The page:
On the picket line
Vets stop pay cuts for lowest-paid VA workers
A June 13 protest by hundreds of Veterans Administration workers, many of whom are vets themselves, against proposed downgrading of wages for Veterans Health Administration’s lowestpaid employees (mostly women, people of color and vets) was victorious. The VA announced in early July that it was not instituting the pay cuts. The American Federation of Government Employees opposed the “unfounded and arbitrary downgrades,” which it called “a complete disservice to our public servants and our nation’s veterans. The bullying of the lowest wage earners under a pretense of saving a few dollars must end.” (aflcio. org, July 9)

After Verizon workers put in 12-plushour days in 100-plus-degree heat to restore service destroyed by violent thunderstorms in the District of Columbia area July 1, the superprofitable company lavished praise on the members of the Communication Workers and Electrical Workers (IBEW) unions. But that appreciation did not extend to the bargaining table. Verizon continues to demand cuts in compensation of at least $10,000 per worker per year and refuses to offer raises. That’s yet another example of VeriGreedy! (cwa-union.org, July 12)

Verizon praises workers, but won’t budge on contract

Rainbow Solidarity In Defense of CUBA

Page 6

July 26, 2012

workers.org

MARCH ON WALL STREET SOUTH

Charlotte Solidarity Center opens
The Occupy 4 Jobs Network opened the Charlotte Solidarity Center o ce the week of July 8 at Area 15, a community arts space. The Solidarity Center, at 514 East 15th St., is now being used as a local organizing hub for the March on Wall Street South Coalition, which is organizing various events around the Democratic National Convention, to be held in Charlotte Sept. 1-6. Some of these events include a Festivaliberacion on Sept. 1, a march and rally on Sept. 2 and a Southern Workers Assembly on Sept. 3. The Charlotte Local Organizing Committee of the March on Wall Street South meets every Monday night at 7 p.m., and its o ce hours are Monday through Friday from noon to 5 p.m. The public opening of the Charlotte Solidarity Center kicked o with a packed open house on July 13, where progressive activists and individuals from Charlotte and many cities in North Carolina and other areas met, along with people from Wisconsin. For more information, call 704-266-0362, Twitter@ WallStSouth, email: info@wallstsouth.org, view website www.wallstsouth.org. — Report & photo by Bryan G. Pfeifer

Wells Fargo settles suit

Home foreclosure crisis rages on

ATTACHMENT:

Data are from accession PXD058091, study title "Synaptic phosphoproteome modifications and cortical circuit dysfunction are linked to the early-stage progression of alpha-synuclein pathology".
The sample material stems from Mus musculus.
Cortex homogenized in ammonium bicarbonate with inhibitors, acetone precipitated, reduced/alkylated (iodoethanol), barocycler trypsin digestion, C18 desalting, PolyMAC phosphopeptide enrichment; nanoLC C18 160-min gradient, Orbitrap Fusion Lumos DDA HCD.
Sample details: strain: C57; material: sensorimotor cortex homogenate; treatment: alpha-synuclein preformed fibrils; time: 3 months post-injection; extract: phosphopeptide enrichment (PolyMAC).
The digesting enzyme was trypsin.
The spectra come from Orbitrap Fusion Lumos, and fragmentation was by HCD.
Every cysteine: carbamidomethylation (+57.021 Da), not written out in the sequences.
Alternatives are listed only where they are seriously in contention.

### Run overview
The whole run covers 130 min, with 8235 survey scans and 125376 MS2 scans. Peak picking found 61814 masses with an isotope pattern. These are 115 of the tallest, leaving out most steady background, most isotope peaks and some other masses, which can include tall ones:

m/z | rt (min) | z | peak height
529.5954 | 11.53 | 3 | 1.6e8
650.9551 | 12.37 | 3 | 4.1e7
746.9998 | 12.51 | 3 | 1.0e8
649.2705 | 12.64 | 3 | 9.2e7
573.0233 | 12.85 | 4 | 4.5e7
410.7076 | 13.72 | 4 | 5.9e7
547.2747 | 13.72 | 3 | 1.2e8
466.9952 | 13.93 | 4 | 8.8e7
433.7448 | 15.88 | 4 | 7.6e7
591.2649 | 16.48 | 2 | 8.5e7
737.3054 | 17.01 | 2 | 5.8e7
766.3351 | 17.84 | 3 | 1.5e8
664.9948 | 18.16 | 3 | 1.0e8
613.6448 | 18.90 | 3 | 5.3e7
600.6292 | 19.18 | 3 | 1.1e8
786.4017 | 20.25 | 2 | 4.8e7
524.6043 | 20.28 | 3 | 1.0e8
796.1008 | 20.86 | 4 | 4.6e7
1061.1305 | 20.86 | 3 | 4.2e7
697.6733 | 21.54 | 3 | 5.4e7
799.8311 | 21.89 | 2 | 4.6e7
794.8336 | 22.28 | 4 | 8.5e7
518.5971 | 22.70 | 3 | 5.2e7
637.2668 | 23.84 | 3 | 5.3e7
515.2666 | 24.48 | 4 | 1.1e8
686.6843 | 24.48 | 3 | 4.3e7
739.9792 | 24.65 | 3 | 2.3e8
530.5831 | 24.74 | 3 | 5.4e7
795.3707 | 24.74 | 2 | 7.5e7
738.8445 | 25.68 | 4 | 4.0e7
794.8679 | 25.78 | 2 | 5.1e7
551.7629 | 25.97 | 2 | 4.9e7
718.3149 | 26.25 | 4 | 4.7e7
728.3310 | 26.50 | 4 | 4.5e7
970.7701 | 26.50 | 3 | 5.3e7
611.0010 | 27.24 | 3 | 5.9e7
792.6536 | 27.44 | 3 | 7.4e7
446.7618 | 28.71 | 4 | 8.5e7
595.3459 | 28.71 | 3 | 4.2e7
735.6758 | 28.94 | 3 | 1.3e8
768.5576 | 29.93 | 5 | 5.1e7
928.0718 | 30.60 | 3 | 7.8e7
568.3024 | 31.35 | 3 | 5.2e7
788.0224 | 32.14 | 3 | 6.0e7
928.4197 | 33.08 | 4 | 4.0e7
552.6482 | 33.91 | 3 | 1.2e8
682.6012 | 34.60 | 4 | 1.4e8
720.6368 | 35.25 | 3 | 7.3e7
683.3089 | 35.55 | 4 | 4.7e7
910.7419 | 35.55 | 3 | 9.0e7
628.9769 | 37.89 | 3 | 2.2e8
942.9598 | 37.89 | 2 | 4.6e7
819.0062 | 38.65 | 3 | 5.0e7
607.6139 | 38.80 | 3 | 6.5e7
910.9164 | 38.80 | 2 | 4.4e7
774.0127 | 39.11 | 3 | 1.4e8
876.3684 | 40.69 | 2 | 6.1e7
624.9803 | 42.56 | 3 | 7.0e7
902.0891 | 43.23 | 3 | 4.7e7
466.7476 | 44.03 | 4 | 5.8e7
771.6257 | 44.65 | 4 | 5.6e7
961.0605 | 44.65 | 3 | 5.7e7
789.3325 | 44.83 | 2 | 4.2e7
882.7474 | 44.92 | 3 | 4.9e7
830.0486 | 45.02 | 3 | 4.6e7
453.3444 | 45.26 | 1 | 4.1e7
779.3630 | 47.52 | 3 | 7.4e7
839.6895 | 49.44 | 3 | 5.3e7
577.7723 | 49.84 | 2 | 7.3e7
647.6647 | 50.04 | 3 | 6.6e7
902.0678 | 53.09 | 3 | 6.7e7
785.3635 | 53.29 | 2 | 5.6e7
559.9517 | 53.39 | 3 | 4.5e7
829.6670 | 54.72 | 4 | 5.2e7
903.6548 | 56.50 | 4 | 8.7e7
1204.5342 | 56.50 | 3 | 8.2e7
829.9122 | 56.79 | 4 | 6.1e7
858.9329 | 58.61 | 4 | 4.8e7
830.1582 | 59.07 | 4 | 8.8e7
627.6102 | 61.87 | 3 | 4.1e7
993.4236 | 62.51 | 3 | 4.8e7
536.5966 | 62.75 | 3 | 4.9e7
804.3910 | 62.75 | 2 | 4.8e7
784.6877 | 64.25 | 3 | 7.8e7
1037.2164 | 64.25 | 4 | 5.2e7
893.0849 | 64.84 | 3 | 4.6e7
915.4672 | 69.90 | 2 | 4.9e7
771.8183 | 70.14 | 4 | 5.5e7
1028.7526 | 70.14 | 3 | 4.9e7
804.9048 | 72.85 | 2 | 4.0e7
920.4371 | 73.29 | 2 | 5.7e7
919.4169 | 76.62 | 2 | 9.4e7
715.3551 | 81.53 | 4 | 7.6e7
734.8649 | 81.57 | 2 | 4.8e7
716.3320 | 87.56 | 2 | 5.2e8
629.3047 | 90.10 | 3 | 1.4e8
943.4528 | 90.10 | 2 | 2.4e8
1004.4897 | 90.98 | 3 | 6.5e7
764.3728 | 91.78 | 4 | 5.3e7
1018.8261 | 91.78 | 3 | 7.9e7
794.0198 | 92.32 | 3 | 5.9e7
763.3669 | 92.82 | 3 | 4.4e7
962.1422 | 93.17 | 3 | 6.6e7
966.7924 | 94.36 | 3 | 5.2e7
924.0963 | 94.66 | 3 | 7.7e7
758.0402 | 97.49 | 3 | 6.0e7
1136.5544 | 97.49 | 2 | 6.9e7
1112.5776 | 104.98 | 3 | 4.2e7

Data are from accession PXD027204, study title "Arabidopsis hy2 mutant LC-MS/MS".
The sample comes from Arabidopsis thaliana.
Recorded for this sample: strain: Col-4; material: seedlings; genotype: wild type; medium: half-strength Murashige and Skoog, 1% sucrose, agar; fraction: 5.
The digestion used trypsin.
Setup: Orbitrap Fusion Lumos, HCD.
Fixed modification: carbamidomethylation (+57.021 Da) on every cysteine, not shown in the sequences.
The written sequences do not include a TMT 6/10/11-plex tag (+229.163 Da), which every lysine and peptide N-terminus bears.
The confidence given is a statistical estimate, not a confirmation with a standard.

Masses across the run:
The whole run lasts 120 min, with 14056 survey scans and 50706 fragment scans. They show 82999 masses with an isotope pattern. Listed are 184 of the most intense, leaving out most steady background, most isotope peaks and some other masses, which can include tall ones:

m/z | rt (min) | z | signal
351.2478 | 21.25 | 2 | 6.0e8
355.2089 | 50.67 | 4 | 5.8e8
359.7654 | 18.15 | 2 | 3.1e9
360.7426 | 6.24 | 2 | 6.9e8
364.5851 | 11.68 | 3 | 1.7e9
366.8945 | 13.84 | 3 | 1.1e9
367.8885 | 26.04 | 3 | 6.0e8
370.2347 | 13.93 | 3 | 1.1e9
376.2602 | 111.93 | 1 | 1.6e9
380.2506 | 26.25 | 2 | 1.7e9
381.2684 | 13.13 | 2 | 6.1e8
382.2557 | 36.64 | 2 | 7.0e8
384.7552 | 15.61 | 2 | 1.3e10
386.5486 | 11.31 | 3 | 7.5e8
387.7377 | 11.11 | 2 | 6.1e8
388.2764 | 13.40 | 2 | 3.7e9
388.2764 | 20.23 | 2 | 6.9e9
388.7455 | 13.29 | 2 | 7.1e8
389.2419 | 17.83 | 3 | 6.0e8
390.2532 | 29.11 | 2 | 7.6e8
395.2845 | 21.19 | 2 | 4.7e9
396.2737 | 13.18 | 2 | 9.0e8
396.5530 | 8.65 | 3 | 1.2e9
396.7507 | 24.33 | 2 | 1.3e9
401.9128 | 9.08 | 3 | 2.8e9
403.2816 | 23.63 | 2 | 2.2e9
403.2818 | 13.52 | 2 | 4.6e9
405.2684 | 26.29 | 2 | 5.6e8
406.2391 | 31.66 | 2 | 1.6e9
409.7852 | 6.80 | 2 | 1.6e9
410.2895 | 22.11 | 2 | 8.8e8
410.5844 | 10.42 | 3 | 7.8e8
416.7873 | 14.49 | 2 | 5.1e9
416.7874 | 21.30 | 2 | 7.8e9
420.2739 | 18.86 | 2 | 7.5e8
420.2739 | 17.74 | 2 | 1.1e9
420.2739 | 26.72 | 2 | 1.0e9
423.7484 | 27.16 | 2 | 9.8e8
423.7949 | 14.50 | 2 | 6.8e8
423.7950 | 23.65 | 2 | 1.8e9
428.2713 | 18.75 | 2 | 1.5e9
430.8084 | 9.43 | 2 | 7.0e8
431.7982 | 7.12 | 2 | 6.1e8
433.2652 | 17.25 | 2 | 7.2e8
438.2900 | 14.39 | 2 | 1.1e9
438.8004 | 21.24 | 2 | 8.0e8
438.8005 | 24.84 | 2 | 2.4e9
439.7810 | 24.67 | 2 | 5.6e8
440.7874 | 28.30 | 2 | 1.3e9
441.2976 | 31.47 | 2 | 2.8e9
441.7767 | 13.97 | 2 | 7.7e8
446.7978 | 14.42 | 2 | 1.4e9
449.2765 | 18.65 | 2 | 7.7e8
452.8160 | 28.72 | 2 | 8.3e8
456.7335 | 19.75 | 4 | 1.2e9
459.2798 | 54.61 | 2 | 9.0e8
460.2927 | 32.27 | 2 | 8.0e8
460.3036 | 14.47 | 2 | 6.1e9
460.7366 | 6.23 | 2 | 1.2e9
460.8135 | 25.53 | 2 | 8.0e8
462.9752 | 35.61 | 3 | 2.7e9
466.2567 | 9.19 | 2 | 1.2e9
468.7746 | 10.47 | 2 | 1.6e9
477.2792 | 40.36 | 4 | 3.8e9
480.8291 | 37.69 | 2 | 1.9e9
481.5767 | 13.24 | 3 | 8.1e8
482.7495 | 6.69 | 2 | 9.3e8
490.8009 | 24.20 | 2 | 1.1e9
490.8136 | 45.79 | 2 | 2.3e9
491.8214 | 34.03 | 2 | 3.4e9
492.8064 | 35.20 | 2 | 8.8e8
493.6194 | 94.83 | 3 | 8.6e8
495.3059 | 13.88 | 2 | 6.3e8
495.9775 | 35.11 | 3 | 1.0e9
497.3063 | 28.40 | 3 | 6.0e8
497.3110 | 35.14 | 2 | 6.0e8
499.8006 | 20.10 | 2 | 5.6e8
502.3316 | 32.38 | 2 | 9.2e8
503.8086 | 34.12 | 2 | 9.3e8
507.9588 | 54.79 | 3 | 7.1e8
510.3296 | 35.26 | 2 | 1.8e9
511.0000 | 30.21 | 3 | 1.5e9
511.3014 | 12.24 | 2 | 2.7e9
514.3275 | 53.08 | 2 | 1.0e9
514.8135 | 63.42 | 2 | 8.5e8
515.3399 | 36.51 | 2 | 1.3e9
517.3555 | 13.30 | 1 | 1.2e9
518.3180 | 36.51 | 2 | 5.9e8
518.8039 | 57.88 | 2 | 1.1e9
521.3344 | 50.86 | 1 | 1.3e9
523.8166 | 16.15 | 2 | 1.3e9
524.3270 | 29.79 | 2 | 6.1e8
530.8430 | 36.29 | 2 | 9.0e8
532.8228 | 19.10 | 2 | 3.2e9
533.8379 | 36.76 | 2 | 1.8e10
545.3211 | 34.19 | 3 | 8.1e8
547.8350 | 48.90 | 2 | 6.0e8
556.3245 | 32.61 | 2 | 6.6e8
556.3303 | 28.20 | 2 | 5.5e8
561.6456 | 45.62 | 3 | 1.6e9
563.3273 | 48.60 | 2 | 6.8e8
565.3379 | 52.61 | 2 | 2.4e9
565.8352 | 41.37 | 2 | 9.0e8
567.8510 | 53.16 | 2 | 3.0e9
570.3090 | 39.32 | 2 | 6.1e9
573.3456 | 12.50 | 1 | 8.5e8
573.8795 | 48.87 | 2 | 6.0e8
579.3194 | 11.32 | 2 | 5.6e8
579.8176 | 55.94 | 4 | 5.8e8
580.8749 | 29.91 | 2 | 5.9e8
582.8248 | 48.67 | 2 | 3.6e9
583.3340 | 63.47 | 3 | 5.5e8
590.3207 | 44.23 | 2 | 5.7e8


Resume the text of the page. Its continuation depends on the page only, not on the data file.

By Abayomi Azikiwe Editor, Pan-African News Wire Another consent order has been issued by the Department of Justice, this time with Wells Fargo & Company, the largest loan originator in the United States. Officials from both the Attorney General’s office and the bank signed the decree. It admits no wrongdoing on the part of this financial institution despite the devastation from its predatory lending practices. The announced “settlement” of $175 million is misleading. At least $50 million is slated to go toward loan assistance programs that target people in African-American and Latino/a communities, who the DOJ says were victims of excessive fees. The remaining $125 million appears to be set aside for people who can prove they were charged additional bank fees because they belonged to oppressed groups. Nowhere in the consent order does it call for a halt or moratorium on foreclosing homes where Wells Fargo has been involved in discriminatory loan practices. In other words, the home seizures will continue, even though some of the current homeowners may be eligible for monetary “damages.” The fact that Wells Fargo maintained that it does not engage in discrimination speaks volumes about the character of those running the bank. In the signed legal documents, bank officials agreed to the consent order “solely for the purpose of avoiding contested litigation” with the DOJ. According to Reuters, “A government investigation found 34,000 instances of Wells Fargo charging African Americans and Hispanics higher fees and rates on mortgages compared with white borrowers with similar credit profiles. In 4,000 of those cases, minority borrowers were steered into subprime mortgages even though they qualified for cheaper loans.” (July 12) The consent order only covers mortgages written between 2004-2009. People Wells Fargo victimized before and after these dates are ineligible for assistance. This settlement comes in the aftermath of a similar legal decision involving Bank of America, Chase and other institutions, allegedly valued at $335 million. That agreement, signed last winter, also fails to stop foreclosures. This settlement needs a judge’s approval. In all likelihood the corporate media will trumpet this consent order as a victory for African Americans and Latina/os. Under the consent order, other claims made against Wells Fargo will be considered settled. This includes a 2009 suit initiated by the state of Illinois on behalf of borrowers and an investigative complaint filed by the Pennsylvania Human Relations Commission. Also settled was a lawsuit the city of Baltimore filed in 2008 charging Wells Fargo with engaging in the intentional targeting of oppressed communities when issuing predatory loans. The bank ostensibly reached an agreement over predatory lending in Memphis during May involving the same practice of targeting oppressed communities in what is called “reverse redlining.” “Redlining” refers to the denial of loans to people of color or charging punitive fees. The practice is widespread within the banking and insurance sectors of the U.S. economy. In all likelihood the corporate media will trumpet this consent order as a victory for African Americans and Latina/os. But that is hardly the case. Only complete restitution of property or payment for total financial loss will do. Moratorium on foreclosures needed Neither the consent orders between the federal government and Wells Fargo nor the earlier agreement signed by Bank of America, Chase and other institutions will stop the epidemic of foreclosures and evictions. What is needed is a federal moratorium on foreclosures to stop all home seizures by the banks and the government-controlled Fannie Mae and Freddie Mac agencies. With the existence of widespread fraud and racial discrimination in the mortgage industry, the only sure method of providing relief to home owners would be a moratorium. Halting seizures and evictions would provide the federal government time to sort out the massive fraud and to hold those institutions financially and legally responsible. Offering a few thousand dollars to families and individuals who have been denied fair treatment and due process is insulting. Those who have been put into foreclosure or who have already lost their homes will not receive justice from this consent order. In addition, the loss of homes, disposable income, tax revenues, property values and the overall devastation of urban communities can in no way be addressed with a mere $175 million spread across numerous municipalities throughout the country. Working people’s homes are often the only real wealth they possess. Therefore, the seizure of their real estate is tantamount to complete economic disenfranchisement. Using an executive order, President Obama could easily place a moratorium on all foreclosures throughout the U.S. Besides, most loans since the 2007-2008 economic crisis have been underwritten and assumed by the federal government through Fannie Mae and Freddie Mac. Consequently, it is the tax dollars paid by the working class and all oppressed people in the U.S. that is subsidizing foreclosures and evictions by the banks. Thus the federal government has the responsibility to provide relief by immediately stopping this financial theft impacting millions throughout the country.